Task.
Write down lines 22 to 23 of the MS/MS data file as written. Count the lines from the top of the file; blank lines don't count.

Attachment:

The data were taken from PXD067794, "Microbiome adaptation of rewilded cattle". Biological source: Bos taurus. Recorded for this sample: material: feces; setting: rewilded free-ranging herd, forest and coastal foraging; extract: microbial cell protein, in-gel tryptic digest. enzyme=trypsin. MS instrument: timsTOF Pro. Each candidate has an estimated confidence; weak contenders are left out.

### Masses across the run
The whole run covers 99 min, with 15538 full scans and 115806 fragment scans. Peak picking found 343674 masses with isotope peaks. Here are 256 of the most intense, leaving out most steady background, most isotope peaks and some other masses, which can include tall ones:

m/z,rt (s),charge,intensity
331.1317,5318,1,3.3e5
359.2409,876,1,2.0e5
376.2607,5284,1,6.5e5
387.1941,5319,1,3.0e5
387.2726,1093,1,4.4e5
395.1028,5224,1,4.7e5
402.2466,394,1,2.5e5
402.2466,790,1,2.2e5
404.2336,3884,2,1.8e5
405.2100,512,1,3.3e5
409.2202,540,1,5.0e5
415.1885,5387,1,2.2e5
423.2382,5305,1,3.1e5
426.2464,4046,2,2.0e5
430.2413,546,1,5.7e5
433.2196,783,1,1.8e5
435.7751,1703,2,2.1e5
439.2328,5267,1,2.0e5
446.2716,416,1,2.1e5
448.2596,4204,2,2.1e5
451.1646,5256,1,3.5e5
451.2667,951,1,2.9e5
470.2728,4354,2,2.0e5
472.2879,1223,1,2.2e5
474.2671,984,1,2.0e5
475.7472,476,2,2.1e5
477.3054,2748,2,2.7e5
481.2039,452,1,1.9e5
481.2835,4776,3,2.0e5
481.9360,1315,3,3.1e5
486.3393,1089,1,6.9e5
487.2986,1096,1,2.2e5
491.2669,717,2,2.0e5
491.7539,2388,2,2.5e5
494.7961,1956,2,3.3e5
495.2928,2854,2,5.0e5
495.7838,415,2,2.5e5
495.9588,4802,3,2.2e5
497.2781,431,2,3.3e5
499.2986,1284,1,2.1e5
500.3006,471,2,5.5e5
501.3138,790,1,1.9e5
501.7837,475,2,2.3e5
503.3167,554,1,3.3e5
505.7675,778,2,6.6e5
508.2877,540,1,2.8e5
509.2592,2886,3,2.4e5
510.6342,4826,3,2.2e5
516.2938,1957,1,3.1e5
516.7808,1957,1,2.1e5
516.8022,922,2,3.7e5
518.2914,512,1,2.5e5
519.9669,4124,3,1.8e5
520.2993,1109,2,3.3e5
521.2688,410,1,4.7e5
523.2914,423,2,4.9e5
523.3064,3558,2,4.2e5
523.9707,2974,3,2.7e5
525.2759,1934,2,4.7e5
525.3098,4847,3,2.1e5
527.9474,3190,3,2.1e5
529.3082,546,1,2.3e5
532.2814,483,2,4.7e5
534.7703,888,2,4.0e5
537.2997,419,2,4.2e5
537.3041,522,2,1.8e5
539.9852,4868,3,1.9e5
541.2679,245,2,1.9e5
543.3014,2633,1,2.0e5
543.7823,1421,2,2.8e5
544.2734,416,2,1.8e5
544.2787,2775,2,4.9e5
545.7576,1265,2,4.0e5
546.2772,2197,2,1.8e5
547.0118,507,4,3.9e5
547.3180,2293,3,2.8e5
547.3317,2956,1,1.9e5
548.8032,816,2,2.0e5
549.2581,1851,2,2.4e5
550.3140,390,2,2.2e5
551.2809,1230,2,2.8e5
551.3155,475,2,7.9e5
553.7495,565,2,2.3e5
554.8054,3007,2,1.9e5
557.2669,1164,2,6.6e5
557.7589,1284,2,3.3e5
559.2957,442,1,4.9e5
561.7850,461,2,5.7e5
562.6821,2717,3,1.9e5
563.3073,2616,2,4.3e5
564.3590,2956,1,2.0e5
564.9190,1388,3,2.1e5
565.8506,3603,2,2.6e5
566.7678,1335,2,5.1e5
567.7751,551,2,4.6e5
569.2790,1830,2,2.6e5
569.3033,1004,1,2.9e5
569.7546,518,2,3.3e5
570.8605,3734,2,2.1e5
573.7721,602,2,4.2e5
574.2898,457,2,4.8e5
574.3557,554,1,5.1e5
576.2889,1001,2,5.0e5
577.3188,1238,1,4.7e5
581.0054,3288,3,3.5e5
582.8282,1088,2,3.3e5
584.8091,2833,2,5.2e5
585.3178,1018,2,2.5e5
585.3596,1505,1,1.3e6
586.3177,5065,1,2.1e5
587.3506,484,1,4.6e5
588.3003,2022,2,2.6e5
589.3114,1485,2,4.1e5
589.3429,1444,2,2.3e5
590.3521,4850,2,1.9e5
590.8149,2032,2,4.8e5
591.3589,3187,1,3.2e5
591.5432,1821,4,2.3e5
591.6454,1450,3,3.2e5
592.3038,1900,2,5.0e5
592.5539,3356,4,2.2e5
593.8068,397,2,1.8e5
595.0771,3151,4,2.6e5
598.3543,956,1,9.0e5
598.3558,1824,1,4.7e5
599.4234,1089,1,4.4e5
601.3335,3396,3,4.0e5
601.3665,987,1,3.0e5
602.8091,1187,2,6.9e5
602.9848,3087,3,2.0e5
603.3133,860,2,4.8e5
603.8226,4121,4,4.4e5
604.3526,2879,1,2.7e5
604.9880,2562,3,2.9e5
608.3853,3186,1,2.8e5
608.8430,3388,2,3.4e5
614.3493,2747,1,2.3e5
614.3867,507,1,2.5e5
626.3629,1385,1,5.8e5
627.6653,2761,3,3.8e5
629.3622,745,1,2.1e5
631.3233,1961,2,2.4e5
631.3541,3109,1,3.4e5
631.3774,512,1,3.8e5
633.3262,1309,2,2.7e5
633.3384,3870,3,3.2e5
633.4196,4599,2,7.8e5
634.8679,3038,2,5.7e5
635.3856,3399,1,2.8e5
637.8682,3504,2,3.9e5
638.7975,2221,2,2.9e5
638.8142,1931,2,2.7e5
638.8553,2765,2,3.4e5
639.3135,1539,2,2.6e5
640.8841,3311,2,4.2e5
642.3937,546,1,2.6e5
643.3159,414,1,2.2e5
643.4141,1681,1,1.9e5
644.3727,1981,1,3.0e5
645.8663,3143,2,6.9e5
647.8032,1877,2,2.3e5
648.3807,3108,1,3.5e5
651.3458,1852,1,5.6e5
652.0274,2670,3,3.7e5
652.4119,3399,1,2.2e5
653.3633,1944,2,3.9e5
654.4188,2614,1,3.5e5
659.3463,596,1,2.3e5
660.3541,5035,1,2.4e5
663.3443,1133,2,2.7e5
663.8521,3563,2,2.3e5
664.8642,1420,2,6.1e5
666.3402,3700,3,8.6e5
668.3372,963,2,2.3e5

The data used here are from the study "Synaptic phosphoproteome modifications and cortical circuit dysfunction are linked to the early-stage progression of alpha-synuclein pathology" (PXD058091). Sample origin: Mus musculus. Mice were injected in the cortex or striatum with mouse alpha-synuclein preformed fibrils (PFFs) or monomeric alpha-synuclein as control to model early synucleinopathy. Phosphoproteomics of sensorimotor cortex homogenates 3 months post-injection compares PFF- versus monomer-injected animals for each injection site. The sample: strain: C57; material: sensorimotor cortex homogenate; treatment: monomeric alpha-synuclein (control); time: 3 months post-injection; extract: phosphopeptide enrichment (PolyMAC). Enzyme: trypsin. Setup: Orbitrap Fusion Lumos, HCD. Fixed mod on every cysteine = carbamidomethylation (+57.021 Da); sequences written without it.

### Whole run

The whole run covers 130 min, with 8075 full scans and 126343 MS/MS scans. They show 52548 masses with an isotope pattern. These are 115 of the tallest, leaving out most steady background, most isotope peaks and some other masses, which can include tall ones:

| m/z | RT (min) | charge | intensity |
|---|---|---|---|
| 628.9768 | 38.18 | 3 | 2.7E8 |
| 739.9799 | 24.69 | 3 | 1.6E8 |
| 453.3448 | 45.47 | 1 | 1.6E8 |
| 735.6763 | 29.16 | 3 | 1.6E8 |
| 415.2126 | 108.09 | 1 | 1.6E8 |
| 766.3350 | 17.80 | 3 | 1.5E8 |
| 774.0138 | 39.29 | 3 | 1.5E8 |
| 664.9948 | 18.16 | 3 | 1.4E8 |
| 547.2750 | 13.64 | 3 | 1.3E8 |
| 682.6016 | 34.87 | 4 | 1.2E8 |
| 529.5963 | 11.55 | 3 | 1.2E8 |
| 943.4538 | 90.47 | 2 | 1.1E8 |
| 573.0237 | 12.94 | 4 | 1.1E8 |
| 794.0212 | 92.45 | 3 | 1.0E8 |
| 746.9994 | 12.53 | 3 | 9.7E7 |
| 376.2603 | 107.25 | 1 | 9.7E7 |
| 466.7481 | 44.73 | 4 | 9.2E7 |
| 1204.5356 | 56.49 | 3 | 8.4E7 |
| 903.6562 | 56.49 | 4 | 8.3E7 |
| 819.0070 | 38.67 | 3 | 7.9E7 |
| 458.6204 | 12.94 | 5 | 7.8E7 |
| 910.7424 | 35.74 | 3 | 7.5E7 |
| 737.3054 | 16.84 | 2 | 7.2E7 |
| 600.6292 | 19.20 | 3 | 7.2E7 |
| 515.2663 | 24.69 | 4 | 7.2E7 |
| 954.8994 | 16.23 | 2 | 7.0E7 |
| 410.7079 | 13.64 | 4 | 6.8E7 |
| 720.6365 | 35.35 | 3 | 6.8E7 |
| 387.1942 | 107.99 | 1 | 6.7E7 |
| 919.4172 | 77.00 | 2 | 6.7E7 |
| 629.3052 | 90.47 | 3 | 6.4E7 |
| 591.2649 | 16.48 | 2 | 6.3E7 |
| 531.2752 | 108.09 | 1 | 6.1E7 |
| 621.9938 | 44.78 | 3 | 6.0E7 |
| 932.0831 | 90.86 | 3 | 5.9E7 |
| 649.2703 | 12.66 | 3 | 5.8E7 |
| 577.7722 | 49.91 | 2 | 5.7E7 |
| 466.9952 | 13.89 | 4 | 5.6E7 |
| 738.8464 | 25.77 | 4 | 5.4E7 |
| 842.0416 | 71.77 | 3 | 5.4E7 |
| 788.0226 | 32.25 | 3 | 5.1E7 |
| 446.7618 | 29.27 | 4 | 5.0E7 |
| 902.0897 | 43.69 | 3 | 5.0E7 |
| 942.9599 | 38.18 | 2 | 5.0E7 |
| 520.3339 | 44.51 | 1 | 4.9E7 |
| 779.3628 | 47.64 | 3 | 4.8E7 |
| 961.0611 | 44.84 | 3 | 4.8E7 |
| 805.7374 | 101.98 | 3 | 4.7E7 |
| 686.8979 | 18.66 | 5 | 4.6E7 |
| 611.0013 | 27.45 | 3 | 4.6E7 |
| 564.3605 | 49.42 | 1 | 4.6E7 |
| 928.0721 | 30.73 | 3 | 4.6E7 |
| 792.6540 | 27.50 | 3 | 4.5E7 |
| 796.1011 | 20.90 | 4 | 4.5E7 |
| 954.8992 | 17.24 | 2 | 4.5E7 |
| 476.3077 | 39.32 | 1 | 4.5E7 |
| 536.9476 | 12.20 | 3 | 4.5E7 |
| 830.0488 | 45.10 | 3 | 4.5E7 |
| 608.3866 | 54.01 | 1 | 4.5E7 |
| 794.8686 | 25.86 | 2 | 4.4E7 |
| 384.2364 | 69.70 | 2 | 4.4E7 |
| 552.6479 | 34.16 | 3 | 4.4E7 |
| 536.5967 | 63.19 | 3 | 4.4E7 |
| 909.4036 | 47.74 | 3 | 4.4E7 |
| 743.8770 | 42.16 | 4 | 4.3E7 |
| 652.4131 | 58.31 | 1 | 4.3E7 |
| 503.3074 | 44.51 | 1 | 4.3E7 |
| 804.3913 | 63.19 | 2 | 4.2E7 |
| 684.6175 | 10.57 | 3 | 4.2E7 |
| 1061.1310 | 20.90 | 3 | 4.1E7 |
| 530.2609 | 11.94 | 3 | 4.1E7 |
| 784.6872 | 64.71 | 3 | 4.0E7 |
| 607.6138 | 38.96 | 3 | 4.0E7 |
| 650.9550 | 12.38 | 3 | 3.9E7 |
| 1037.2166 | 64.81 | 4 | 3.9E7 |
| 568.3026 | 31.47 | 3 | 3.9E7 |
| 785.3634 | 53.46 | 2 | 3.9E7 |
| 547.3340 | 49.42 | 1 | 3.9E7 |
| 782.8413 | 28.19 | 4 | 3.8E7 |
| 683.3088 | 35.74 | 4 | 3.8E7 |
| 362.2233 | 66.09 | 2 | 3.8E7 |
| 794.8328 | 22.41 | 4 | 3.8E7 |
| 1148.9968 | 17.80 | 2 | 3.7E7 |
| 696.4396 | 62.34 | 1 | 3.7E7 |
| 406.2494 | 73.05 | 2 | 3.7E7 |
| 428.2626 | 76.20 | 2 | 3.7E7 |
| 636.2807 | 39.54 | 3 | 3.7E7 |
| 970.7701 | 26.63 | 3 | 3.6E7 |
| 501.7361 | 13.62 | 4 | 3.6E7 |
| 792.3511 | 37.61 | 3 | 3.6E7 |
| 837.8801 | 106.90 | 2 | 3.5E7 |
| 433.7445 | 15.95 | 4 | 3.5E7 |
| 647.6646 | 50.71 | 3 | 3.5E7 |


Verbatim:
439.2328,5267,1,2.0e5
446.2716,416,1,2.1e5